For ten weeks, six student teams have been developing serious games. After having faced various, possibly conflicting, challenges, they presented their prototypes in the D@ta Hall on Tuesday, January 20, 2015.
“It’s not the smooth gaming you might be used to, which you’re going to see this afternoon,” Dr. Rafael Bidarra from EEMCS faculty warned the public. “The 29 students have had just ten weeks to produce a prototype that satisfies the wishes of the external commissioners. What they’re going to show you is the raw product thus far. Bugs and warts included.”
Welcome to the yearly presentation of the interdisciplinary project Building Serious Games. It’s open to master’s students of all faculties. “We put students together with different talents, backgrounds, and perspectives. They should do what none of them could do alone: to implement a serious game for a real-world setting and commissioned by a variety of companies and users,” Bidarra explained.
The first demo involves a bicycle simulator coupled with a laptop. The game Cyclotron aims to help foreign students to master the typical Dutch art of bicycling. The mission is simply to try and stay upright. Cycling involves steering into the direction that you’re falling, as research has shown. The game helps by interactively showing the player the way that she should turn the steering bar.
Quick LapScope is a game that follows the process of an endoscopic surgery to remove a patient's gallbladder. The player has to go through an interview phase first to get a feel for the complete process. Next is a setup phase in which the assistant, monitors and the surgeon himself need to be positioned correctly. A surgeon needs to know what the correct positions are to ensure a correct startup of the surgery.
The serious game Legend of Iris helps blind children to develop their hearing, letting them safely experience how other blind people have learned to navigate in new environments. The player develops skills by solving puzzles. People with eyesight can help the blind player as teachers or tutors. The game works with the Oculus Rift gaming goggles, which makes the play feel very natural.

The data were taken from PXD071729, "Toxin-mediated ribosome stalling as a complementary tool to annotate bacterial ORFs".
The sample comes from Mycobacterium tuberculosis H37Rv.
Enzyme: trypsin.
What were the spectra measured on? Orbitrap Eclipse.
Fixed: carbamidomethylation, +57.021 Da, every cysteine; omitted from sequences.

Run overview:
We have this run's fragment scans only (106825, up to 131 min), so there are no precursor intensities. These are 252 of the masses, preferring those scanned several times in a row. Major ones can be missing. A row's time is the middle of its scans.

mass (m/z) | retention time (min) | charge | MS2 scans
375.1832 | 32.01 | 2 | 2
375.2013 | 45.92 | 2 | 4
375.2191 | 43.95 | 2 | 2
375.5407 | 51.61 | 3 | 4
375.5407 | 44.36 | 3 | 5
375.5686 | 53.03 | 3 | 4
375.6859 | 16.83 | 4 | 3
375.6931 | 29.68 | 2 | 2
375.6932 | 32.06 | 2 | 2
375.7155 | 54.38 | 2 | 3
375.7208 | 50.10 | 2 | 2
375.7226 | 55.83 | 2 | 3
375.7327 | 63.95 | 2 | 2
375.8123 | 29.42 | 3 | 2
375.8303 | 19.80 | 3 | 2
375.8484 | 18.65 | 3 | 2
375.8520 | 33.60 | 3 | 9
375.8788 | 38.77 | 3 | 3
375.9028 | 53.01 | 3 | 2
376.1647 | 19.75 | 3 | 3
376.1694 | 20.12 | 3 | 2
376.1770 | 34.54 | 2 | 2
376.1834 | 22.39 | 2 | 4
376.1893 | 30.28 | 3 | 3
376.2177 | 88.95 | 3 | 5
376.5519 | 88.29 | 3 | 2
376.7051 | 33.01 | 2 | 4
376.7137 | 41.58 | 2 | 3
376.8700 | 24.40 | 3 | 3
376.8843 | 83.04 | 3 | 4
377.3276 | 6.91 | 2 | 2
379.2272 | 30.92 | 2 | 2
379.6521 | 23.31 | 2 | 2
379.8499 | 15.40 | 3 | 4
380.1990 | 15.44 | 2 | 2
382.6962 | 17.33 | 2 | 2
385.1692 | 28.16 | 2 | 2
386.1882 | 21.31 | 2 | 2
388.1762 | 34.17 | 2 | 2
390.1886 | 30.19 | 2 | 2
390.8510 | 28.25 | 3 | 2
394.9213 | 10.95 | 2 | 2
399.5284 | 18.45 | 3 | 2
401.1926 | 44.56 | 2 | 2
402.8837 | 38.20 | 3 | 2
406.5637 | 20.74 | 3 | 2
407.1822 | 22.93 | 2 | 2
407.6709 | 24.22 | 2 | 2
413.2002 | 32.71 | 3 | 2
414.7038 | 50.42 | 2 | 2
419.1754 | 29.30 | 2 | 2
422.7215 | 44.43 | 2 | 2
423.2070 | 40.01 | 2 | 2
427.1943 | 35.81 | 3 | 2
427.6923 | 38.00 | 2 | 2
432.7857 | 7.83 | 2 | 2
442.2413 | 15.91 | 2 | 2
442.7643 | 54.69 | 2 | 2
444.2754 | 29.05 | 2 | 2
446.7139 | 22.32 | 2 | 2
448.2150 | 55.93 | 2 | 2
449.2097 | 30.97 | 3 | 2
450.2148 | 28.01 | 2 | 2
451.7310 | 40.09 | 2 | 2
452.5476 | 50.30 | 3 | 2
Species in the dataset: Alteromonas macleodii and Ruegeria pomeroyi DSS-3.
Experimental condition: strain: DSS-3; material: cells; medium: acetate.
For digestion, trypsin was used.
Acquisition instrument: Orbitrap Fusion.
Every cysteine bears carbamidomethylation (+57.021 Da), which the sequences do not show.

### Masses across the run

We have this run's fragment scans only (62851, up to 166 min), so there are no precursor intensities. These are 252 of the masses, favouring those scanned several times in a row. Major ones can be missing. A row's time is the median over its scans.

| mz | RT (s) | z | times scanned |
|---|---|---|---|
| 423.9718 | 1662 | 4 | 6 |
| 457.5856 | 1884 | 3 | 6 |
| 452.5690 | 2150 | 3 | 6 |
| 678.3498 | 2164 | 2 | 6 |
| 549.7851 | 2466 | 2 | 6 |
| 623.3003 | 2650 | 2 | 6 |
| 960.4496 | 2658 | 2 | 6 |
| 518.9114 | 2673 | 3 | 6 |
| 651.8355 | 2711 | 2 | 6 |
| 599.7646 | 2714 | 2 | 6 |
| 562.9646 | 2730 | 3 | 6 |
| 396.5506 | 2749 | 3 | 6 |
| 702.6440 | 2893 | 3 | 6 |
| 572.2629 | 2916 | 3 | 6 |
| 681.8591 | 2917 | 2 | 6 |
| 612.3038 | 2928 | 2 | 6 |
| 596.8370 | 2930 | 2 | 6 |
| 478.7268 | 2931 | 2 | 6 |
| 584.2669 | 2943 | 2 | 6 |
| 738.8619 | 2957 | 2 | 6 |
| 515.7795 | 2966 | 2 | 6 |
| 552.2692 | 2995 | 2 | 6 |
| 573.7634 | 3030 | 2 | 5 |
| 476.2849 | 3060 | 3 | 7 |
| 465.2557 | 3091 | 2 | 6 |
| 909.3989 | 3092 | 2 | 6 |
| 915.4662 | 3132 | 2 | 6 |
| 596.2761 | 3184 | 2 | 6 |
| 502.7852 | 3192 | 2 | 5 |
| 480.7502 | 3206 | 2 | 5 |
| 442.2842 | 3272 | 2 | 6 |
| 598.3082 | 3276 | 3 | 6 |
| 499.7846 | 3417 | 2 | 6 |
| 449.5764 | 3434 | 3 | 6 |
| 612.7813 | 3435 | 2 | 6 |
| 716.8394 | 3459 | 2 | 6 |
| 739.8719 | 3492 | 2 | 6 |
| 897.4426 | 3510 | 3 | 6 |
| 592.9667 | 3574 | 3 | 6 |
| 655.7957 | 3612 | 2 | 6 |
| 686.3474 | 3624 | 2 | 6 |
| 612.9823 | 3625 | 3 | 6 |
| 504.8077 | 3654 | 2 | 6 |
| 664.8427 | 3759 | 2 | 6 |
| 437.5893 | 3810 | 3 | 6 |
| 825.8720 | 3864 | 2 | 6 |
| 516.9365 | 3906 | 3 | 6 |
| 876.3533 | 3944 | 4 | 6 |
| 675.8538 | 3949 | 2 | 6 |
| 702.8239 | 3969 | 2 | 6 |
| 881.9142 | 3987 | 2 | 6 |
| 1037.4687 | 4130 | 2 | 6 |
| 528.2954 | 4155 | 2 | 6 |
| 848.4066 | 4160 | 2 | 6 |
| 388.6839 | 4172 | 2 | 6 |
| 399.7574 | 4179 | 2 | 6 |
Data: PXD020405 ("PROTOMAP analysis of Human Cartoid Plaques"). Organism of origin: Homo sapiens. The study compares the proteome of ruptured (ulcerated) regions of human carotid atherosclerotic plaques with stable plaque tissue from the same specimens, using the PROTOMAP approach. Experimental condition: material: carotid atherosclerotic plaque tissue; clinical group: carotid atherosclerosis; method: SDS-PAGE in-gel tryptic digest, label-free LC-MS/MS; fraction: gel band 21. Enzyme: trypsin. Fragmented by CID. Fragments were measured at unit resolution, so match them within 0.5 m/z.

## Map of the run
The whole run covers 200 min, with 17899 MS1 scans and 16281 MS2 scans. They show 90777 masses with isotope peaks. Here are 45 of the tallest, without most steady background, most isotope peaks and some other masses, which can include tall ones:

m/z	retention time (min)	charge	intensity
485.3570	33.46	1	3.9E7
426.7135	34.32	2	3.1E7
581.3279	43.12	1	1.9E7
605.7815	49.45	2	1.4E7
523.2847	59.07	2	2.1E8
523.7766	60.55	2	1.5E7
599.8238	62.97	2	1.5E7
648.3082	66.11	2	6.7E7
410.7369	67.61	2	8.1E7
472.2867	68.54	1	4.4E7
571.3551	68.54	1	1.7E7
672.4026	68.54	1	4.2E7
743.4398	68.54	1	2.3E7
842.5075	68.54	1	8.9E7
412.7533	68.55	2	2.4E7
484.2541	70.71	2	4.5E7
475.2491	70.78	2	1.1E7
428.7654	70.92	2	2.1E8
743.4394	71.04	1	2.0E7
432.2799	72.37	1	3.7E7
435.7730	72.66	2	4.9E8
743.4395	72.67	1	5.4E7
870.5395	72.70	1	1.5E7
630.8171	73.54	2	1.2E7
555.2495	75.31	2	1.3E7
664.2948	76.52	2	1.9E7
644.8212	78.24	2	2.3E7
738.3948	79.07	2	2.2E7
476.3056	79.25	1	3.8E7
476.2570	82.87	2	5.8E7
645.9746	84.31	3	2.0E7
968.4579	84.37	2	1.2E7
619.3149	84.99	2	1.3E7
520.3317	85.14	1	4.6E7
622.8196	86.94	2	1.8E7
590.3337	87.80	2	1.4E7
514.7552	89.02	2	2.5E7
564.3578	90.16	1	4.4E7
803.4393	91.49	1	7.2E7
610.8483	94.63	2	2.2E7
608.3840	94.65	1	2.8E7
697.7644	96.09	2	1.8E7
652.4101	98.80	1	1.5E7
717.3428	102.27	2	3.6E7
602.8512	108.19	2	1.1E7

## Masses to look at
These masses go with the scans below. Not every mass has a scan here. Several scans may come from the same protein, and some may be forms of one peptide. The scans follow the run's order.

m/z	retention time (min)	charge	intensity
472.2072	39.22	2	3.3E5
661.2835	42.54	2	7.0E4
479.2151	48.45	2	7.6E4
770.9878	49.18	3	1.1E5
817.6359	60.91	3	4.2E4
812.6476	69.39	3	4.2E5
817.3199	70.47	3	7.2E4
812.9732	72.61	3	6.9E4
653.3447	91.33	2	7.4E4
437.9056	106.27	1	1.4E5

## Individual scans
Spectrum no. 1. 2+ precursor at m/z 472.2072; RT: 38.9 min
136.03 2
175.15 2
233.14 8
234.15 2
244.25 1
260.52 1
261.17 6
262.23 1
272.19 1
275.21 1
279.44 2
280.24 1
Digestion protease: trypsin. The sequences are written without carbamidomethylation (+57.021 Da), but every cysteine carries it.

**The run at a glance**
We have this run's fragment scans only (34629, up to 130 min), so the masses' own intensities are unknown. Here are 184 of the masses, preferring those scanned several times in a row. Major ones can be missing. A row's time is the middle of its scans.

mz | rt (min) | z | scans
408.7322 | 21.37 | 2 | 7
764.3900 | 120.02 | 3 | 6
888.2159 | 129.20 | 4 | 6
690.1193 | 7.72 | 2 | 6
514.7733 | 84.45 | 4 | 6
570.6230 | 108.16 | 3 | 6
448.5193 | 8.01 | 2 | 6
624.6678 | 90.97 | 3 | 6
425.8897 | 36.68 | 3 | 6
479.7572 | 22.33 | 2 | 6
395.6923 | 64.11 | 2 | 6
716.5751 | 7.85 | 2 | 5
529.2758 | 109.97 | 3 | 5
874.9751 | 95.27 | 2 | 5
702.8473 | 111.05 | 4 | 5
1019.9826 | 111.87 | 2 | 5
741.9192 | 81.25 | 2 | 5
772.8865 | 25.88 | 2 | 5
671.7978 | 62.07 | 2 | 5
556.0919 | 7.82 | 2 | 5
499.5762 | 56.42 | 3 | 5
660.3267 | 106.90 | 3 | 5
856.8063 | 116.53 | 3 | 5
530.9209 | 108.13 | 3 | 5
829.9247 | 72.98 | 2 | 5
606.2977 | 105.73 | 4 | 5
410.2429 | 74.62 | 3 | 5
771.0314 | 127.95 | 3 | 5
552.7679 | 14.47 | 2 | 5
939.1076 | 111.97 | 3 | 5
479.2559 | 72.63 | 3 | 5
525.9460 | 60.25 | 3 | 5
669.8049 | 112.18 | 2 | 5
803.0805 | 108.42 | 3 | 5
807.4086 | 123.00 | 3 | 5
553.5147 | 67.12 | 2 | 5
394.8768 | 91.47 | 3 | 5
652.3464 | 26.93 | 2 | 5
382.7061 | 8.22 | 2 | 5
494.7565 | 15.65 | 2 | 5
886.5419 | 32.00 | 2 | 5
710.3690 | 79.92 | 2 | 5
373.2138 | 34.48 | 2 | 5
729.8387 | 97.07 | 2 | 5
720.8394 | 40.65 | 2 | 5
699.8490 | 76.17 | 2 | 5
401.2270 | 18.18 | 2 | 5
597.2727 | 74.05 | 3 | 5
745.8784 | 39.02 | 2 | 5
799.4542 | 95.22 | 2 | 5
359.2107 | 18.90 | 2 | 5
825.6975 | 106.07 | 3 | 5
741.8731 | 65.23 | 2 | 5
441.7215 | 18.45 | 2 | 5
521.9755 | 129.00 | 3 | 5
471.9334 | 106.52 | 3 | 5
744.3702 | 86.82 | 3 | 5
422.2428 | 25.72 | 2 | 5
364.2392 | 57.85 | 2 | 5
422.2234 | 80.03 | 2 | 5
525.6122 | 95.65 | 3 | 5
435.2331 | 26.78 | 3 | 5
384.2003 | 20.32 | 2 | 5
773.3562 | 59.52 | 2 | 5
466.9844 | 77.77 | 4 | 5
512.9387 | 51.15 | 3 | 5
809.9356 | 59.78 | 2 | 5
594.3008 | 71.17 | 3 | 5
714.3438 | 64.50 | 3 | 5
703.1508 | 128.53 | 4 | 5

Physiofun is a mobile game that encourages office workers to exercise regularly. It does this in the context of a farm in space where the user has to perform tasks varying from plowing and sowing to harvesting. The accelerometer in the phone monitors the physical activity.
TramJam is a simulator that requires the player to make operational decisions about tram operations. The player has direct control over trams in the network. The player should achieve smooth operation by solving disruptions and rerouting trams if necessary, making sure the tram stops are regularly visited. Commissioned by simulation consultancy firm Macomi, the game is specially designed for tram traffic controllers to train them in flexible decision making.
Story Teller is a game that invites people in a community to join in card-based storytelling. A player’s adds a line in the story by selecting cards for character, action, location and item. For example, Goblin walks through the forest with a treasure and gets attacked. After that, it’s the next player’s turn. The main drawback of the current game is that sticking to the cards limits expressivity.
This year’s serious gaming project was coordinated and taught by Dr. Rafael Bidarra and Ben Kybartas from the section computer graphics & visualization at the Faculty of Electrical Engineering, Mathematics and Computer Science (EEMCS).